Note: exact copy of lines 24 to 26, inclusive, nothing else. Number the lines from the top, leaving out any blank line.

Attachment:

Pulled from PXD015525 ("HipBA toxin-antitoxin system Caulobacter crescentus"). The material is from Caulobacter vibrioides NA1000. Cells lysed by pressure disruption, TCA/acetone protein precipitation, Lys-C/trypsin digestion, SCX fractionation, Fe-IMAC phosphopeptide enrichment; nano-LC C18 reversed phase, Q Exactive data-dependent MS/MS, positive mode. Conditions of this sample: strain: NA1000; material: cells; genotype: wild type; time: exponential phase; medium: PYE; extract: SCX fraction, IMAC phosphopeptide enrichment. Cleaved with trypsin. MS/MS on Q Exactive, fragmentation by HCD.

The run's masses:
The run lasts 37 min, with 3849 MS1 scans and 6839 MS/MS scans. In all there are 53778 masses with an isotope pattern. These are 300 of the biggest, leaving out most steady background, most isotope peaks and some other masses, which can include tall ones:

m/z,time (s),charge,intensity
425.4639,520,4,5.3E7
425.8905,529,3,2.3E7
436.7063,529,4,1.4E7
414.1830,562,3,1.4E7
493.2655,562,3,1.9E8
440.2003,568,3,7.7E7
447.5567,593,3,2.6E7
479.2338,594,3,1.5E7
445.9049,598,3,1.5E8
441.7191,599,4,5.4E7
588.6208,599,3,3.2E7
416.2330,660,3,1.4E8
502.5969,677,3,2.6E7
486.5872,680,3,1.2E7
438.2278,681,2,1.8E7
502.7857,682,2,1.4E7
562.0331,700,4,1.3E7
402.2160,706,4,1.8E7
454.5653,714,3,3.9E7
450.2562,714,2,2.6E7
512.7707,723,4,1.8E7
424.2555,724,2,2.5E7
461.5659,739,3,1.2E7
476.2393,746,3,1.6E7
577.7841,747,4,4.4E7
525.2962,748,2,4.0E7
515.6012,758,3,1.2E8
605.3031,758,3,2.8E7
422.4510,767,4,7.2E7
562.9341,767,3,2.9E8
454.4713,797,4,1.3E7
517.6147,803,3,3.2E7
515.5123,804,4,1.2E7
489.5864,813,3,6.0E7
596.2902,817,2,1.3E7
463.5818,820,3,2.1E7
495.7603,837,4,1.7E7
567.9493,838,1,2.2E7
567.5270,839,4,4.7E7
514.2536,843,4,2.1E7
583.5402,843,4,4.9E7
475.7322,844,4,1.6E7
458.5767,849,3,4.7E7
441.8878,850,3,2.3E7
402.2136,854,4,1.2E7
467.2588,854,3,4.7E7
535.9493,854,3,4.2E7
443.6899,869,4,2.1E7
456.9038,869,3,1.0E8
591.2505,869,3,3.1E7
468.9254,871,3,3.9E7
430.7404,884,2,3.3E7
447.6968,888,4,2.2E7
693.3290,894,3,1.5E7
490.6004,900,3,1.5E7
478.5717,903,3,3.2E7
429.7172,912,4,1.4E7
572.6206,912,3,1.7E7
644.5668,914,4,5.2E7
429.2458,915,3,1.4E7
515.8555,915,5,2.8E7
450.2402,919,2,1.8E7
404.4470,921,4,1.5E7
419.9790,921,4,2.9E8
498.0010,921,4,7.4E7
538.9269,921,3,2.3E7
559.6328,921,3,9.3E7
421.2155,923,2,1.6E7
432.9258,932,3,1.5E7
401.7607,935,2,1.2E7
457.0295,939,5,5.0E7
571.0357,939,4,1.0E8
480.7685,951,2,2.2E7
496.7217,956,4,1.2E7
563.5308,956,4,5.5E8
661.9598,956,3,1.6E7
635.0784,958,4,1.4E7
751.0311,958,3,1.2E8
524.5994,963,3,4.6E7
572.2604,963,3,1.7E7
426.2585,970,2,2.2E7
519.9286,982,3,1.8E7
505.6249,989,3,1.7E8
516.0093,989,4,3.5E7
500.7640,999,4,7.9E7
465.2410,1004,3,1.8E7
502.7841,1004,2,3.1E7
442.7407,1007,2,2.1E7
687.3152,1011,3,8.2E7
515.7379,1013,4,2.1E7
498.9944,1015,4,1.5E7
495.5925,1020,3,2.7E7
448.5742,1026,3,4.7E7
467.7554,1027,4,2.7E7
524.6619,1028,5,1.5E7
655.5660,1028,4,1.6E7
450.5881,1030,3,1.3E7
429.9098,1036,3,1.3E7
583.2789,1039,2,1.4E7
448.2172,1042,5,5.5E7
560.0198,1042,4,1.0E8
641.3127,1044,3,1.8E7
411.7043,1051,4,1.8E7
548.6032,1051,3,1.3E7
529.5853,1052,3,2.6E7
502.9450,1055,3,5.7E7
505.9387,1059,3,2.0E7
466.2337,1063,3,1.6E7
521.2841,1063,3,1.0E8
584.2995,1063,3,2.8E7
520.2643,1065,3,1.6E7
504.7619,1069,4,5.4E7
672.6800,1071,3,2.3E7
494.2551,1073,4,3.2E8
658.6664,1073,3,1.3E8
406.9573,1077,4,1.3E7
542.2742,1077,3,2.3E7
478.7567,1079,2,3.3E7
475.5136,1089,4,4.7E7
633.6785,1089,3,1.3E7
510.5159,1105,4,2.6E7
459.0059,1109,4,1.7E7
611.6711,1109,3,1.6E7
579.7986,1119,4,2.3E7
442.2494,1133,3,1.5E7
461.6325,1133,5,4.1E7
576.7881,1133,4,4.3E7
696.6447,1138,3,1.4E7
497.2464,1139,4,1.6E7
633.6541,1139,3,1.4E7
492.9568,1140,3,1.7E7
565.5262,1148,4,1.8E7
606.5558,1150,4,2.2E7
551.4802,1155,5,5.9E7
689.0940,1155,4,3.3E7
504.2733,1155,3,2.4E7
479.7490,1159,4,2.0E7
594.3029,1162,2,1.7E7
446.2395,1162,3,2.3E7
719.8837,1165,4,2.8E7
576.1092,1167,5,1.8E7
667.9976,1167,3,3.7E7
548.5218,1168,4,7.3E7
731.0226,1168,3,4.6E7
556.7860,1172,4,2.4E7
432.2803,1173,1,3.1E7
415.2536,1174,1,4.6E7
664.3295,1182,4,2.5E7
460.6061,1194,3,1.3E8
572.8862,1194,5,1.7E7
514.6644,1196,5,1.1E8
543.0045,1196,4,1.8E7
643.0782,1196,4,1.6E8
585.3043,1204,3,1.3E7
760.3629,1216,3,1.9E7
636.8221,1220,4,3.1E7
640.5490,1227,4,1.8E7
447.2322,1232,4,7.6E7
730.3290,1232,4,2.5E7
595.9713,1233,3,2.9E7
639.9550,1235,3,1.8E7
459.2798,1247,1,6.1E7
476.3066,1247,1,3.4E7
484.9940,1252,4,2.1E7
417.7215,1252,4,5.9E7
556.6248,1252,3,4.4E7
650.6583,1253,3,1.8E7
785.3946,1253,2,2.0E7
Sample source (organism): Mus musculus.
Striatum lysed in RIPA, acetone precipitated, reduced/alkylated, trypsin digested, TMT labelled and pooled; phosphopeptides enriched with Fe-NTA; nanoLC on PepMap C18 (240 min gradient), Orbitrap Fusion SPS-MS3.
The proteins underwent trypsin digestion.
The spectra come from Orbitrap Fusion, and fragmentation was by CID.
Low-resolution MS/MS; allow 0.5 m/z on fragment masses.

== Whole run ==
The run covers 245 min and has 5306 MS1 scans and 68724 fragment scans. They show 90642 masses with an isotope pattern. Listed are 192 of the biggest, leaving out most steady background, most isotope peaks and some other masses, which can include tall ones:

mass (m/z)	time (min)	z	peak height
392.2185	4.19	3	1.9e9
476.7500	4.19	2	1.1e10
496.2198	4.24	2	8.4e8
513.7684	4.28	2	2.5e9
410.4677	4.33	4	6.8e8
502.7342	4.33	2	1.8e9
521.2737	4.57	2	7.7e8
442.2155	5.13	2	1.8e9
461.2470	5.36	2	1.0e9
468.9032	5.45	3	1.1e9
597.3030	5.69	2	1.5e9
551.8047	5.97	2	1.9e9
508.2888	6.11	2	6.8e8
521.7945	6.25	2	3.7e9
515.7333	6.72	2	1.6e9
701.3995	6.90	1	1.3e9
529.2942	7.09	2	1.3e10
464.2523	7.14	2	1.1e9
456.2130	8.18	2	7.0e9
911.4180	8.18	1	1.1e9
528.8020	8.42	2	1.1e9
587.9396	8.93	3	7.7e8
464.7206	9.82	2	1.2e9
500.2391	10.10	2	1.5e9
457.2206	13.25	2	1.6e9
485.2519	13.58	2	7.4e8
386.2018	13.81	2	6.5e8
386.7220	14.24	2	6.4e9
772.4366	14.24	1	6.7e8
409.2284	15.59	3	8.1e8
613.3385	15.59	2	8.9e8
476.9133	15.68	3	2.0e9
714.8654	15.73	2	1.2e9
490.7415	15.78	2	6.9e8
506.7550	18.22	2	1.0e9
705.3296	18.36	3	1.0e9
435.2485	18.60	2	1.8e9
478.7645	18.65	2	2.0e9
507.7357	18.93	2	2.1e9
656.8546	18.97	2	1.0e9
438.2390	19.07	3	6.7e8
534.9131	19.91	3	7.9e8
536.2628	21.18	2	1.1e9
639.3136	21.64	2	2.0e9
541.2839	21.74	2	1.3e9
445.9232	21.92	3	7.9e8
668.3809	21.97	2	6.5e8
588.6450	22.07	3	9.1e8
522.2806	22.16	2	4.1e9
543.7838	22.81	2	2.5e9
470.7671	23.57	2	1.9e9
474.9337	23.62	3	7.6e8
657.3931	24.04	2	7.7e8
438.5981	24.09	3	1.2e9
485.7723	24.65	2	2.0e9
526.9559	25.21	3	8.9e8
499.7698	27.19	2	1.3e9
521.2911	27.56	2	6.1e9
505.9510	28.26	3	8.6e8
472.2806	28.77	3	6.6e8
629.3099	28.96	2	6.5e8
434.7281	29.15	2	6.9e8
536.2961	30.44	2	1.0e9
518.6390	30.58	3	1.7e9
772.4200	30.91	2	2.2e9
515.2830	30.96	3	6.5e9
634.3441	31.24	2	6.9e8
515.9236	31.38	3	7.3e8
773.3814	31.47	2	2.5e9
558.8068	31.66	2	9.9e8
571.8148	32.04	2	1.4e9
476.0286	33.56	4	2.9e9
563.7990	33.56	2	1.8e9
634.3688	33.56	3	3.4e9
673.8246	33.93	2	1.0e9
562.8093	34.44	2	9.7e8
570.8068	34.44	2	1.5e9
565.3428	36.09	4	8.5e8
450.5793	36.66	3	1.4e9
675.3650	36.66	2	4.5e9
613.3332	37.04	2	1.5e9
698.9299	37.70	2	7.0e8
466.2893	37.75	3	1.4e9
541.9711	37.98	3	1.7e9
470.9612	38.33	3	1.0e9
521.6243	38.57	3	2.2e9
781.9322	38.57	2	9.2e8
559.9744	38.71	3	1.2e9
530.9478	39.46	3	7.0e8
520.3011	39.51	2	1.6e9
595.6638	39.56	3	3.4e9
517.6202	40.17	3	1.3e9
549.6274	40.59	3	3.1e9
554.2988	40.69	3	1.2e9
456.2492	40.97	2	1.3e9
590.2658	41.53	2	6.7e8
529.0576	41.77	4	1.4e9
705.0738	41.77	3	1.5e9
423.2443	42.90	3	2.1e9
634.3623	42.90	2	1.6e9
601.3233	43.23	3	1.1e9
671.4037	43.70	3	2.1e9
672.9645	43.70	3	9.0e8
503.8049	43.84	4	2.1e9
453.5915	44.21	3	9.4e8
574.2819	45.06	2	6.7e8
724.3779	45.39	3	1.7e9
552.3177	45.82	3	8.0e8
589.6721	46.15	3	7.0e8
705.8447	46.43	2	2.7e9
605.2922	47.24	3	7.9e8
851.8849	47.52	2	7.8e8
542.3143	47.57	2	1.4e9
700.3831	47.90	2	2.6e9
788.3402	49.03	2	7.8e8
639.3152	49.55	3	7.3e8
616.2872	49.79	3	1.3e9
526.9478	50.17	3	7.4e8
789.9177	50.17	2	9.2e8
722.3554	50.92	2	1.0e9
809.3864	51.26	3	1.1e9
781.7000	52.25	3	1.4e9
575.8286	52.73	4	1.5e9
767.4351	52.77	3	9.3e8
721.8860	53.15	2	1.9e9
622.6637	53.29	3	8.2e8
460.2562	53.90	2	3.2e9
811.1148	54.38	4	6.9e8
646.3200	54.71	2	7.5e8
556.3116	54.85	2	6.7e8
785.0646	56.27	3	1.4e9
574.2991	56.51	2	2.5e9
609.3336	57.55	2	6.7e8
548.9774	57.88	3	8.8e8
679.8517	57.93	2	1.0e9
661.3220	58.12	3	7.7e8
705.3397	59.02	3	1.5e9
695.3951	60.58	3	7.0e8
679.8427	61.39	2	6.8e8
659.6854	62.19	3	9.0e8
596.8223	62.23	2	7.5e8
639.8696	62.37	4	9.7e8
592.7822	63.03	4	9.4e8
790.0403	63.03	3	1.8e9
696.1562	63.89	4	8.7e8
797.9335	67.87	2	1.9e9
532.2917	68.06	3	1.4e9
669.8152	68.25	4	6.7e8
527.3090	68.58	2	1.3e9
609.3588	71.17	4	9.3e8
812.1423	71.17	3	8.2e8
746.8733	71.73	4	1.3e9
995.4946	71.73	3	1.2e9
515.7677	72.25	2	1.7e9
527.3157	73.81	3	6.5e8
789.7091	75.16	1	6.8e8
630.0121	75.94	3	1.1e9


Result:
450.2562,714,2,2.6E7
512.7707,723,4,1.8E7
424.2555,724,2,2.5E7